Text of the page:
At first, you should note and know that there is only one art of the sword, and this art may have been developed some hundred years ago. And this art is the foundation and the core of any fencing art and Master Liechtenauer understood and practiced it in its completeness. It is not the case that he invented this art – as mentioned before – but he has traveled many lands, willing to learn and experience the same real and true art. ((Ms. 3227a, 13v. Translation by Thomas Stoeppler.))
(c) 2010 – 2014 Greg Mele, Chicago Swordplay Guild
While Filippo Vadi’s De arte gladiatoria dimicandi differs in the main very little from the work of Fiore dei Liberi in terms of technique, the assertion that Vadi’s work does not differ in method of communication is simply incorrect. The true originality of the De arte gladiatoria dimicandi stands in the sixteen introductory chapters that come before the illustrated leaves. These elegantly written verse chapters constitute the center of Vadi’s work and detail the main principles of swordmanship. They also mark a notable difference in the pedagogical method of the manuscript itself from all three of the dei Liberi texts.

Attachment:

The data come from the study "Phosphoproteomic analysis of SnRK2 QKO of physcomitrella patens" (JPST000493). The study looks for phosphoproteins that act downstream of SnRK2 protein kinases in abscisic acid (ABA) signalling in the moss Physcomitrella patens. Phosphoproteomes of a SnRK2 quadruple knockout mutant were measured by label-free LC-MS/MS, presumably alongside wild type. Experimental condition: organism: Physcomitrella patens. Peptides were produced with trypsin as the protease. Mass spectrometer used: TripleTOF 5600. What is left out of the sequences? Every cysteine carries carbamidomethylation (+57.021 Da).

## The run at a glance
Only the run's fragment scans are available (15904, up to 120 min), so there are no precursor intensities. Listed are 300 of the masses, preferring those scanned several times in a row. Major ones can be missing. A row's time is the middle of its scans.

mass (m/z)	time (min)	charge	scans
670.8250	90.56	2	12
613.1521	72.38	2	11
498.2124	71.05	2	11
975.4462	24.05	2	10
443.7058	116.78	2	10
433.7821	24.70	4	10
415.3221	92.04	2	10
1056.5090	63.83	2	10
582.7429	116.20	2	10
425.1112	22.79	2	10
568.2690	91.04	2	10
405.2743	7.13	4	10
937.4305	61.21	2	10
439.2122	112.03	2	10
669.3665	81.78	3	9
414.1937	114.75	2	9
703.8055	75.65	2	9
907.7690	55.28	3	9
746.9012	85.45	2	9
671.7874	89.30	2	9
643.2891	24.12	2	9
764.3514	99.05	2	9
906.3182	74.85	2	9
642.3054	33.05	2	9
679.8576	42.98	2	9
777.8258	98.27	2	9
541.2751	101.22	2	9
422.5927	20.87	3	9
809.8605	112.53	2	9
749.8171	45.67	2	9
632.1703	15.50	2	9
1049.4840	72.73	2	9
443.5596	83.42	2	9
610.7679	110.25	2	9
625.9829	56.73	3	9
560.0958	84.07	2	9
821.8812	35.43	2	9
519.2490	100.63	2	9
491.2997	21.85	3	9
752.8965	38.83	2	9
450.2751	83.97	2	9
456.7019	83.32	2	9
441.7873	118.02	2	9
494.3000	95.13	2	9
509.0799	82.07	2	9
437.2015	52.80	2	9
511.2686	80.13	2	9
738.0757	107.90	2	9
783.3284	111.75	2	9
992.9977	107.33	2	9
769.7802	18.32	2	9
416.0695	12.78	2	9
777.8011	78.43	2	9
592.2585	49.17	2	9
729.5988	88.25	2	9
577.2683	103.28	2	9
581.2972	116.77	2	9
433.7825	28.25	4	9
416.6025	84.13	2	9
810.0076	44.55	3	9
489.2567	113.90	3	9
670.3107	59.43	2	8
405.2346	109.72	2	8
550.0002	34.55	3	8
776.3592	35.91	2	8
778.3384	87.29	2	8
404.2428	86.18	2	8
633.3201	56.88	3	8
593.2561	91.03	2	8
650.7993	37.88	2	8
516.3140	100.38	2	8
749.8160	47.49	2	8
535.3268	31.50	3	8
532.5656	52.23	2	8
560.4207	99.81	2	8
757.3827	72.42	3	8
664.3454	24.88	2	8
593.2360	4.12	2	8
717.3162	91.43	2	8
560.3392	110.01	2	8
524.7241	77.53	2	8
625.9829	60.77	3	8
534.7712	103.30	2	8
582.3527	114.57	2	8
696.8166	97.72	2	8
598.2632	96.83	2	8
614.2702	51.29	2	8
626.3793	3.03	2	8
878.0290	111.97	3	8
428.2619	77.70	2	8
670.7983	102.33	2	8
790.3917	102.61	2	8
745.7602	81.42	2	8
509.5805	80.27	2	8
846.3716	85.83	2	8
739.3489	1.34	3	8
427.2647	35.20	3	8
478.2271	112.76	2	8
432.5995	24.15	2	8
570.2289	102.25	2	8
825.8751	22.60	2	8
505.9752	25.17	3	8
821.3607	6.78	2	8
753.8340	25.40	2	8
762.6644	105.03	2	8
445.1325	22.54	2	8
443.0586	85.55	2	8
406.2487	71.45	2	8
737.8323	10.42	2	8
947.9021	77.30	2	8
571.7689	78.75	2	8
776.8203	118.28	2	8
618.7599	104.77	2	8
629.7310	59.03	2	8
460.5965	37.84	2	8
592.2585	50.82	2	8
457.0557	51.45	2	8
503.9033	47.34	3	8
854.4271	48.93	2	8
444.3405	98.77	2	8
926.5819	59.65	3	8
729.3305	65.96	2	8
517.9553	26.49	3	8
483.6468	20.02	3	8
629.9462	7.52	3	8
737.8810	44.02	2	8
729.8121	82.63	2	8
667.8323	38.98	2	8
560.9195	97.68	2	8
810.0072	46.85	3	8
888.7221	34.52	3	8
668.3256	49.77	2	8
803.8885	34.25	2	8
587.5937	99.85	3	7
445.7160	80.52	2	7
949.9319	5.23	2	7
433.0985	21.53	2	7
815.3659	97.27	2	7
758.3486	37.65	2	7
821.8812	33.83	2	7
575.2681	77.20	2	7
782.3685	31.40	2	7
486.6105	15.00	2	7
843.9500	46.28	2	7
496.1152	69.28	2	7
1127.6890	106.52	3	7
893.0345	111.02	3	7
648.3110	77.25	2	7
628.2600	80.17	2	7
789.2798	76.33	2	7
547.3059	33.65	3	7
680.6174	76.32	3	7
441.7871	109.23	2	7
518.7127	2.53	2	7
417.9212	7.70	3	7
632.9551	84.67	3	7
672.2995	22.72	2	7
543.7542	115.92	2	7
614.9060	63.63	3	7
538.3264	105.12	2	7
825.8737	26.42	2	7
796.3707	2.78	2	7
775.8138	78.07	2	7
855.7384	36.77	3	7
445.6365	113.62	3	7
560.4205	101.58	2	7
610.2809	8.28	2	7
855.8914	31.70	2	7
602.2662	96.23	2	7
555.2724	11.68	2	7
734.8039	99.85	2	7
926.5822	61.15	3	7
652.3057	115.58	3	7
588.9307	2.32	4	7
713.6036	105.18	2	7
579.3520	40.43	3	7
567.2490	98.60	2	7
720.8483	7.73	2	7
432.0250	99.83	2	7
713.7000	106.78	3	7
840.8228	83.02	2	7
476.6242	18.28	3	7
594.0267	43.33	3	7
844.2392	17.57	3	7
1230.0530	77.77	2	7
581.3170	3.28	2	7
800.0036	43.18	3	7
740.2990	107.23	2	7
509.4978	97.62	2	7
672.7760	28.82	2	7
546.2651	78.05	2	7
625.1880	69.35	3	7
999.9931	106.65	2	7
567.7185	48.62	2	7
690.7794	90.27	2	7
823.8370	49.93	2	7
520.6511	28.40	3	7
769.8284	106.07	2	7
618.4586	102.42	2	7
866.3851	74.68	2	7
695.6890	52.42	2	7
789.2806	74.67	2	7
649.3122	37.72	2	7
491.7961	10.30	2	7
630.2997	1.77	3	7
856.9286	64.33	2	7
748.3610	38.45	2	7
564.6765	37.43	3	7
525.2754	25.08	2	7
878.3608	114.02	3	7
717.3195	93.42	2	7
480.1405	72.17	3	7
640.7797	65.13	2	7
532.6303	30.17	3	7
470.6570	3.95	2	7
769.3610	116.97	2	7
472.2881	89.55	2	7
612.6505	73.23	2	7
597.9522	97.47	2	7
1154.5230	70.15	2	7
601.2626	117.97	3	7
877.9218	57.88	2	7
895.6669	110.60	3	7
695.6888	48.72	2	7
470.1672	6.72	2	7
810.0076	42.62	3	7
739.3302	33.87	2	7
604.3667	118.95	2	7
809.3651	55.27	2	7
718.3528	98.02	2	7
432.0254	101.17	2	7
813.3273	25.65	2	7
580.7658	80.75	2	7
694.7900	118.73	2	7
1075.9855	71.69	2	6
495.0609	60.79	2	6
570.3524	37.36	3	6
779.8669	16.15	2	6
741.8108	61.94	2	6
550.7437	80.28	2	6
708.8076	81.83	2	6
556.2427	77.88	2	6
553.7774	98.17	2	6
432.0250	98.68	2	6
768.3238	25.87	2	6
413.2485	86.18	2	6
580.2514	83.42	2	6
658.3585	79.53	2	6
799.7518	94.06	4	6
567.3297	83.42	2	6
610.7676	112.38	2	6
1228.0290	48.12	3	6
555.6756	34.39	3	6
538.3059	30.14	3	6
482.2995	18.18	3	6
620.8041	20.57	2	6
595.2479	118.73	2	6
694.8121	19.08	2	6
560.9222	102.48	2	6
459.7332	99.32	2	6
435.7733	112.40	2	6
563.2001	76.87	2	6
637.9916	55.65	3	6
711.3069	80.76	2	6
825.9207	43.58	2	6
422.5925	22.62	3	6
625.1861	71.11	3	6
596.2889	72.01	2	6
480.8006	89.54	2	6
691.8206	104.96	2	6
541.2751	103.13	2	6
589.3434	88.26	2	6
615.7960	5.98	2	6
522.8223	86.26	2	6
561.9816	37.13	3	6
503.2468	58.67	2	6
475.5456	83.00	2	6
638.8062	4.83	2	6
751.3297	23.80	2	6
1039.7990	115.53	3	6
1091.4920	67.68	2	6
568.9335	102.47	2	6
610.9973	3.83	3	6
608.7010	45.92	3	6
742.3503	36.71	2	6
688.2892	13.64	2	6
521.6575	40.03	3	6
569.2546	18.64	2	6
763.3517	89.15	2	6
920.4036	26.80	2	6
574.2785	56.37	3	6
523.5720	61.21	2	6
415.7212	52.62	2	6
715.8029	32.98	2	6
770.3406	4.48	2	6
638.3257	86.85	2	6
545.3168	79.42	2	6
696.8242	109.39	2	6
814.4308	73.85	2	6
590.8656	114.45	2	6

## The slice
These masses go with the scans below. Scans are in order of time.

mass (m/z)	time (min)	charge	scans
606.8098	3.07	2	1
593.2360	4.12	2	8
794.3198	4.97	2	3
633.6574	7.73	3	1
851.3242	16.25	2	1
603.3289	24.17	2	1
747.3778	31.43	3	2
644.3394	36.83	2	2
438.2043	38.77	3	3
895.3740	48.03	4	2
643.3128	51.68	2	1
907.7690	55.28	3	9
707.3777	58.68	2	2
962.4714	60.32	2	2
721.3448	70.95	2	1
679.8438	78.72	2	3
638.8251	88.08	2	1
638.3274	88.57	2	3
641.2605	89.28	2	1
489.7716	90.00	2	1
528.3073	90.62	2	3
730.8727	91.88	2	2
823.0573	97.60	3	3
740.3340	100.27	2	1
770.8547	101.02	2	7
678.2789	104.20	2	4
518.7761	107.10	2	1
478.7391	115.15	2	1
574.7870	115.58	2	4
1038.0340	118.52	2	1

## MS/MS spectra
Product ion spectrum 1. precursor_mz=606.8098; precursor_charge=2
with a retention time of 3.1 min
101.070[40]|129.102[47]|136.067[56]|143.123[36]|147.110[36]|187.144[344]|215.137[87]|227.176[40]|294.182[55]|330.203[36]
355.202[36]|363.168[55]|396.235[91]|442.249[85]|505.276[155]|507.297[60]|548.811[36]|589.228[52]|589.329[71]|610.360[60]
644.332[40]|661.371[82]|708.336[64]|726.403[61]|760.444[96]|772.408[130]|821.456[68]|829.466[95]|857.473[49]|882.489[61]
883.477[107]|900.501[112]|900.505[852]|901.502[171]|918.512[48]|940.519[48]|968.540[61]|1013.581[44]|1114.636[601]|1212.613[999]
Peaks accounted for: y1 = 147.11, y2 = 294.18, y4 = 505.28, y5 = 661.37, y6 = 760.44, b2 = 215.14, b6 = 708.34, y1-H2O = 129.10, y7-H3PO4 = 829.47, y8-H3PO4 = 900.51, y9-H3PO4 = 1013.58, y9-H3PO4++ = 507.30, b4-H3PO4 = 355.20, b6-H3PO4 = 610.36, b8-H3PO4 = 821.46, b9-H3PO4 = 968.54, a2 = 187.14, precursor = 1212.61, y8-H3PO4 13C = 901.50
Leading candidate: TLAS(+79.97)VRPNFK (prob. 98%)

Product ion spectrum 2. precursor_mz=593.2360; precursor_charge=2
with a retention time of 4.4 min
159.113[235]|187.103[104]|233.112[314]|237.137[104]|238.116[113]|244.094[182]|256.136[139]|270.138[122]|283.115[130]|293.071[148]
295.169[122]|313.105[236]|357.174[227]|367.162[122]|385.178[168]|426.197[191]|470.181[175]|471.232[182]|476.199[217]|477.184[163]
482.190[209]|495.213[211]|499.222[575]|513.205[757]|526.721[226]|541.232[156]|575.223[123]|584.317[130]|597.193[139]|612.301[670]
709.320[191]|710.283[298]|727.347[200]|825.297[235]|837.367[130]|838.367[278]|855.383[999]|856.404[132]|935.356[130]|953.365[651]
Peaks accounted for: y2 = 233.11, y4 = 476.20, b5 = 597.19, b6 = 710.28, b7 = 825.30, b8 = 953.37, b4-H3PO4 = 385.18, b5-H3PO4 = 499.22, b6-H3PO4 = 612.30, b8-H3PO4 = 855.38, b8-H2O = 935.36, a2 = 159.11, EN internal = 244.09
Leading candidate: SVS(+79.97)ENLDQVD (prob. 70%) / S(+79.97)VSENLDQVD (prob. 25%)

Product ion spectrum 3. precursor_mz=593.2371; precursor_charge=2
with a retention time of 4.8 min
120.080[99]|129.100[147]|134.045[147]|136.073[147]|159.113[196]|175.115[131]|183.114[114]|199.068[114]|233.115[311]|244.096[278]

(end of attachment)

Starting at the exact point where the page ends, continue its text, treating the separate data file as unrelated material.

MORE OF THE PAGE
Dei Liberi’s Fior di Battaglia are experiential manuscripts. In the Getty and Pierpoint Morgan manuscripts, the author clearly describes the various guards, attacks and mechanics of the individual techniques. Each illustration follows in a logical sequence, so that a technique is followed by its counter, and then the counter to that counter follows. Dei Liberi also goes to great length to show the repetition of key mechanical concepts, so that an armbar learned in the wrestling section is often pointed out in the dagger plays, and again in the use of the sword.